Excavations at Capernaum, the main fishing village on the Lake of Galilee in Bible days, reveal that some of the houses were large—implying that some of the fishermen were able to make a good living from their fishing business. A fisherman’s task in Bible days was a strenuous one and demanded total commitment. Successful fishermen were known to be reliable and diligent men—good qualities for disciples, too.
A New Vocation
As Jesus walks along the shore of Galilee, He catches sight of Andrew and Peter at work in their boat, letting down their fishing net. The Master speaks to them and informs them that He wants them to change their vocation and become His disciples.
No doubt they knew at once what was involved in this challenge—a different lifestyle, constant traveling, hours of instruction—but they seemed not to hesitate.
Christ’s call came to them in words with which they could easily identify: “Follow me… and I will make you fishers of men.” The word ‘make’ in Greek is a strong one, indicating that Christ would impart His spiritual strength and power to them.
A Change of Leader
Before his call to join Christ’s disciples, Andrew was a devoted disciple of John the Baptist. One day, when he was in John and another disciple’s company, a carpenter from Galilee passed by, and John pointed Him out as “the Lamb of God.” Andrew and the other disciple immediately left John and went after Jesus to get to know Him better.
We are not told who the other disciple was, but we do know that something began in Andrew’s heart that prepared him for the direct call of Christ. There had been many great spiritual leaders in Israel, but none so great as Jesus: others could proclaim Him, but none could equal Him.
A Willing Helper
As Jesus preaches and teaches the people on the shores of Galilee, great crowds are drawn to Him. On this occasion, being some distance from the nearest town and because the people are hungry, a problem arises as to how they will be fed. Philip points out that even if it were possible to buy food, the cost would be too great.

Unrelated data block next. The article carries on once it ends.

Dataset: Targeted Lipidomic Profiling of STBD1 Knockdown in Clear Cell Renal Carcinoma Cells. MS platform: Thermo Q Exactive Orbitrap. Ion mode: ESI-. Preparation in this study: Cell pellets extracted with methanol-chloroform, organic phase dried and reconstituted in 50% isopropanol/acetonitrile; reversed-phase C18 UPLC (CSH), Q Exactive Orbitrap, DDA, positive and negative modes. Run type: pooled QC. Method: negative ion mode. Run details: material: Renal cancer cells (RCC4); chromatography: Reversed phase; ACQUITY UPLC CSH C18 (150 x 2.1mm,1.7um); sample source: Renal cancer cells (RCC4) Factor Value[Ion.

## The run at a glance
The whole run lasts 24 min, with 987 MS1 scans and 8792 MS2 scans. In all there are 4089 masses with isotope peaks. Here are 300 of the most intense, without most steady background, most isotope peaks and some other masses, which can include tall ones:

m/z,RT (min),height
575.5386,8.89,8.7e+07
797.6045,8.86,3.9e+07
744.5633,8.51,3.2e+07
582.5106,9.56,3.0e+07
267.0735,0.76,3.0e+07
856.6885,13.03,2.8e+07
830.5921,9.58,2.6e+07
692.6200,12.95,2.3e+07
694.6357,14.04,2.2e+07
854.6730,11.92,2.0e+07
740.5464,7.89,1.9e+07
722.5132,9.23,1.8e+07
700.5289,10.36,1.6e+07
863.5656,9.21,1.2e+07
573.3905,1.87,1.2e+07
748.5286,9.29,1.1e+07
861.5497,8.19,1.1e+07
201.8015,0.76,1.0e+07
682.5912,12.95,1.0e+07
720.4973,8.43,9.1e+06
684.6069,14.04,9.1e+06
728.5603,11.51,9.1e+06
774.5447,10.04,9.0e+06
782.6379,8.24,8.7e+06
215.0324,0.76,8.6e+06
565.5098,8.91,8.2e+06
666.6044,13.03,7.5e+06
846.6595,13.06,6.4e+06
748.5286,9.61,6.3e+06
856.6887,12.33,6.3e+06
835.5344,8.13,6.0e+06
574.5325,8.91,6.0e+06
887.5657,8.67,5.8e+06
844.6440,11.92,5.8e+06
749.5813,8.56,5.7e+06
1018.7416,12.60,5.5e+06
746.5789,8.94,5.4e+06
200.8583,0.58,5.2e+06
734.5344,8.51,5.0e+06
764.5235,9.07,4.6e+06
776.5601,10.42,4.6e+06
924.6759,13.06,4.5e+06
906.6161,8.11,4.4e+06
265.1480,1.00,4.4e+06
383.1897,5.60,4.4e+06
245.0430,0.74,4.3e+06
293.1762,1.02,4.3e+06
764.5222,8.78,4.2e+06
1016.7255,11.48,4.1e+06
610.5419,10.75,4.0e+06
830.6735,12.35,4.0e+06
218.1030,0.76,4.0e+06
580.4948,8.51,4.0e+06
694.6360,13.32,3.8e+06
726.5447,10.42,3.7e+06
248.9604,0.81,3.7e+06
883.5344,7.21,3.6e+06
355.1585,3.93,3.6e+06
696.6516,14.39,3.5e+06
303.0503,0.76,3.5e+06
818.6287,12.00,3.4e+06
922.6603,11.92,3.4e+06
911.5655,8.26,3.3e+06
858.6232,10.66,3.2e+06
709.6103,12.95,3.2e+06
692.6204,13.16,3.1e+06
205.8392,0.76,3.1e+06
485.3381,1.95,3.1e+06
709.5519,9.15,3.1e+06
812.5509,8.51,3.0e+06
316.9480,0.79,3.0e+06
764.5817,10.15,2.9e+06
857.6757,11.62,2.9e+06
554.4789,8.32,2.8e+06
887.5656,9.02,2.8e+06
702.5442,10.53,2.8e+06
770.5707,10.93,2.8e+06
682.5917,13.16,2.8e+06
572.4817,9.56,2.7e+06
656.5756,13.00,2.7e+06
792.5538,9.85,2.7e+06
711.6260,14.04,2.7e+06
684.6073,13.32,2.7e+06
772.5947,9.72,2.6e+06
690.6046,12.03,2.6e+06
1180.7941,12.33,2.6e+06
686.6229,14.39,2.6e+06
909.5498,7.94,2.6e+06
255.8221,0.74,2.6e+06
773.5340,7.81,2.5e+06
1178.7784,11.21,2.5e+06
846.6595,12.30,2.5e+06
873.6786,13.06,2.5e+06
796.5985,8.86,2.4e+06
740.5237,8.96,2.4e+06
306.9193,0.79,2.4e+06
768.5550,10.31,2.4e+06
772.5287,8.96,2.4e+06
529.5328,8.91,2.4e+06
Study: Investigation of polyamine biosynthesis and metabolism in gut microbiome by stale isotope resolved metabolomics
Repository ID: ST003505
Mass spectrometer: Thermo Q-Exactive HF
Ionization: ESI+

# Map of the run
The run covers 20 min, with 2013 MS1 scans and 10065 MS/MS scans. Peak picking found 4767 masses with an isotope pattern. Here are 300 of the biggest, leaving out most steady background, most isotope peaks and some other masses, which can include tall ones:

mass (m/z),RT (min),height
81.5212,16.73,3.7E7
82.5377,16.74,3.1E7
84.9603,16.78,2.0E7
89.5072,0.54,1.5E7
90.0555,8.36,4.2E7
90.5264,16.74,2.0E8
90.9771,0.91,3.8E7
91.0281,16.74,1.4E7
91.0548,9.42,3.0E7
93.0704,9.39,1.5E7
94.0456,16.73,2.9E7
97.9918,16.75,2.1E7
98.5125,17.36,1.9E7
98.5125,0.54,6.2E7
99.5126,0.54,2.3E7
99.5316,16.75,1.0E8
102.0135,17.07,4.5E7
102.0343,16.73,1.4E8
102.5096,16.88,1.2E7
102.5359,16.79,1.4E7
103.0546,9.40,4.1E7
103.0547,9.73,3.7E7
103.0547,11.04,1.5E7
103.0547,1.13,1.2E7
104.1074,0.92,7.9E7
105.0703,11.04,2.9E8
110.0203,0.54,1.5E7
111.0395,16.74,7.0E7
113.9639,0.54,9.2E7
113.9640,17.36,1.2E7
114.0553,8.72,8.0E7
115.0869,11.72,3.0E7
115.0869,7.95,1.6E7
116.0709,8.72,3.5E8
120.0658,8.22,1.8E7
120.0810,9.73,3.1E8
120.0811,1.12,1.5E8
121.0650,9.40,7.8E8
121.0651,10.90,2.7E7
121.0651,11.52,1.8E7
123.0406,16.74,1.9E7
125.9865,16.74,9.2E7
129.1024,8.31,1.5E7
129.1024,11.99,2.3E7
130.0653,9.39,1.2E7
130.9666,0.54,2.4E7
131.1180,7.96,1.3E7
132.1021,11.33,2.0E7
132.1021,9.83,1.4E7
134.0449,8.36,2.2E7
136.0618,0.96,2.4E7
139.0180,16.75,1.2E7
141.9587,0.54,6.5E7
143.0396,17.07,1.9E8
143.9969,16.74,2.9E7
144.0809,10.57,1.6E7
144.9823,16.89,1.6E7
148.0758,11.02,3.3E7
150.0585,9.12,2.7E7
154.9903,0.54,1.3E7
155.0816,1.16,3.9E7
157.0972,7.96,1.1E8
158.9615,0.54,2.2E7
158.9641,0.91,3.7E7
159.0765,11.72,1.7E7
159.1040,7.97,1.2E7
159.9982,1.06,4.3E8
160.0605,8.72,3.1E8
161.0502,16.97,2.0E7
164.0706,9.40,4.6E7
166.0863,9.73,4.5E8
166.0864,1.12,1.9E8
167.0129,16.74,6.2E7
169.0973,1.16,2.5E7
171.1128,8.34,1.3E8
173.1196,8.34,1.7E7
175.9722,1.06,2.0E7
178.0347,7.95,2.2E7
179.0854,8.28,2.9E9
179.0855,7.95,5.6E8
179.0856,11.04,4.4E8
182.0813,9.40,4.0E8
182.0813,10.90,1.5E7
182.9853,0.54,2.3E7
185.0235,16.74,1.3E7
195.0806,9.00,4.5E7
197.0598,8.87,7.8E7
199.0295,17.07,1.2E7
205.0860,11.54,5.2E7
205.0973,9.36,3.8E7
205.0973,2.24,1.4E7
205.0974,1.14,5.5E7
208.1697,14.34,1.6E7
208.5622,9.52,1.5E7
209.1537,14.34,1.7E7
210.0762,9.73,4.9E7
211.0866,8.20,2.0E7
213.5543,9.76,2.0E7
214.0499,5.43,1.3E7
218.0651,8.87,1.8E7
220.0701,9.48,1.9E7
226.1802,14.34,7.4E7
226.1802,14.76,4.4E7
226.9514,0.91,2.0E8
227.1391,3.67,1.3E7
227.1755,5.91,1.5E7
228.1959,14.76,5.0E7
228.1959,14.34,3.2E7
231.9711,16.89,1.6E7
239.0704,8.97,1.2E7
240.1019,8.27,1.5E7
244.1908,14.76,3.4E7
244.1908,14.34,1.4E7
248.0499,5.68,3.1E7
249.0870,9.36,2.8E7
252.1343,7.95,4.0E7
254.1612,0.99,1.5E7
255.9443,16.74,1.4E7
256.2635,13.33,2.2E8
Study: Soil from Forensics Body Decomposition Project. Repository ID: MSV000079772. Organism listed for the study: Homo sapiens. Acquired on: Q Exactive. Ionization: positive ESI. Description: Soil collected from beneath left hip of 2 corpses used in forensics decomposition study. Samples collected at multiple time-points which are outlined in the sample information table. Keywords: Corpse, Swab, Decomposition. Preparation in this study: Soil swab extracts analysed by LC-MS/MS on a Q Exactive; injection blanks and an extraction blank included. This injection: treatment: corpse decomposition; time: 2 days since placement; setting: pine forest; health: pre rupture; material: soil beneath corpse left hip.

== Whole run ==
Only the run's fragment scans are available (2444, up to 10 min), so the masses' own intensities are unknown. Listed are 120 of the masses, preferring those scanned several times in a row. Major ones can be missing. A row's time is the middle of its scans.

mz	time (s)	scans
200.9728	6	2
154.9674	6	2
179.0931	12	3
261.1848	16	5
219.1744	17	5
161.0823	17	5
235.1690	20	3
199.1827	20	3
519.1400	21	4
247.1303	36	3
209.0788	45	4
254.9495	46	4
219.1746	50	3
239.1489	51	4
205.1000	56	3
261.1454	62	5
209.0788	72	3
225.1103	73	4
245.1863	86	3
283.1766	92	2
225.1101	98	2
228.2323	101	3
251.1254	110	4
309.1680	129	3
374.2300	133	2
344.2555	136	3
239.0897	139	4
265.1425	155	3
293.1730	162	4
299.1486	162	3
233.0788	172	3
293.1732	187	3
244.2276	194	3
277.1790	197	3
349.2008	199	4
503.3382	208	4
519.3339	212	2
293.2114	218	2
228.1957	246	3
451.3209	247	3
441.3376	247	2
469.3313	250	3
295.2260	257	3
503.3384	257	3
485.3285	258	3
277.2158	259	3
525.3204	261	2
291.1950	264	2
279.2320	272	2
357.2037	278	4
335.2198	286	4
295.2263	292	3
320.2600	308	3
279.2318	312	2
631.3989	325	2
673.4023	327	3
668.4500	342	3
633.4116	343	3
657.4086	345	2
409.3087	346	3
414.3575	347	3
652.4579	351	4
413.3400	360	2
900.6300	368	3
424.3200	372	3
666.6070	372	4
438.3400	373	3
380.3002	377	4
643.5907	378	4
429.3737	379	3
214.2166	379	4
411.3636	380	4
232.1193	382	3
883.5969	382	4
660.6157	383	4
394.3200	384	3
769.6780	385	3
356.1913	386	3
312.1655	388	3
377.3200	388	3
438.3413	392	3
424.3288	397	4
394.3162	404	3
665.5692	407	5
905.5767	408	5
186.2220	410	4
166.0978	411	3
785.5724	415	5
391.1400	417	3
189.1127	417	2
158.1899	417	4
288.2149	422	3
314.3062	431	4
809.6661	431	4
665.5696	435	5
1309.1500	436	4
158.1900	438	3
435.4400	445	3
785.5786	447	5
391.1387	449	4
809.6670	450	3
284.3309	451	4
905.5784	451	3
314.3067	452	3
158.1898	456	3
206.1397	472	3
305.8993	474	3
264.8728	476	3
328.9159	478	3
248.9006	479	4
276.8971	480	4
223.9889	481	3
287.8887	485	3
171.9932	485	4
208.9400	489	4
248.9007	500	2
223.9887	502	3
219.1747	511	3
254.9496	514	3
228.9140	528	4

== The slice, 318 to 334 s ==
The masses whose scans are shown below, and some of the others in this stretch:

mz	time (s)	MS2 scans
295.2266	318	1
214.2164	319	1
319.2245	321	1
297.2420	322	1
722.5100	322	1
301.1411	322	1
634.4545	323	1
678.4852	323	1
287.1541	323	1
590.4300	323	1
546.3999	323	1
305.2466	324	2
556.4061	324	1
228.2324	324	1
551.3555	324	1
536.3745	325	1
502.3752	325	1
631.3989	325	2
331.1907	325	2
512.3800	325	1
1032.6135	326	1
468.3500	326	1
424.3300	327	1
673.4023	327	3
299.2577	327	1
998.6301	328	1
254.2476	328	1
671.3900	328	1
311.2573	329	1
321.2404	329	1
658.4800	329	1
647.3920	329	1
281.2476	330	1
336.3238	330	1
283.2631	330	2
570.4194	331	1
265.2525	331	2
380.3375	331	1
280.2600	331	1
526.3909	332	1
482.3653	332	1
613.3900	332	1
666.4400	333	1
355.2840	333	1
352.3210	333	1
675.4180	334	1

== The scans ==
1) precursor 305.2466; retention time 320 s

Andrew, overhearing these words, brings a young boy to Jesus who has with him five small loaves and two fishes. Jesus blesses the small supply, and, miraculously, enough food is distributed to meet everyone’s needs. Later, when some Greeks ask the Apostle Philip if they can be introduced to Jesus, he appeals to Andrew for help. No doubt by this time, Andrew had revealed what seems to be his uppermost characteristic: that of being a willing helper.
Introduces the Family
Having left John the Baptist to seek Jesus and get to know Him more intimately, Andrew is so thrilled with his first encounter with Christ that he hastens to find his brother, Simon Peter, and joyfully introduces him to Jesus. Although a seemingly simple act, that introduction made a great impact, not only on Simon Peter personally but on the ages to come.
Simon Peter became the one to whom Christ gave the keys of the kingdom, and through his thrilling, Spirit-anointed sermon on the Day of Pentecost, opened its gates to thousands of newly-converted souls. Little did Andrew know what impact that simple introduction was to have.
A Good Learner
Jesus spent a good deal of His time teaching His disciples and preparing them for their future ministry in His Church. On this occasion, when one of the disciples remarked to Jesus how well-built and how magnificent were the Temple buildings, the Master turned to them and predicted their utter destruction.
This prediction disturbed the disciples somewhat, and four of them—Peter, James, John, and Andrew—approached Christ privately and asked Him to tell them precisely when the event would take place and what would be the signs that would precede it. Andrew, no doubt, learned a lot from Jesus, not just by listening to what He said, but by asking Him pointed questions.
The Place of Prayer
After His resurrection, Jesus instructed His disciples to remain in Jerusalem and wait for the power of the Holy Spirit to descend upon them. Now that Judas is dead, the remaining eleven disciples—one of whom is Andrew—make their way and over one hundred other followers of Christ into the Upper Room.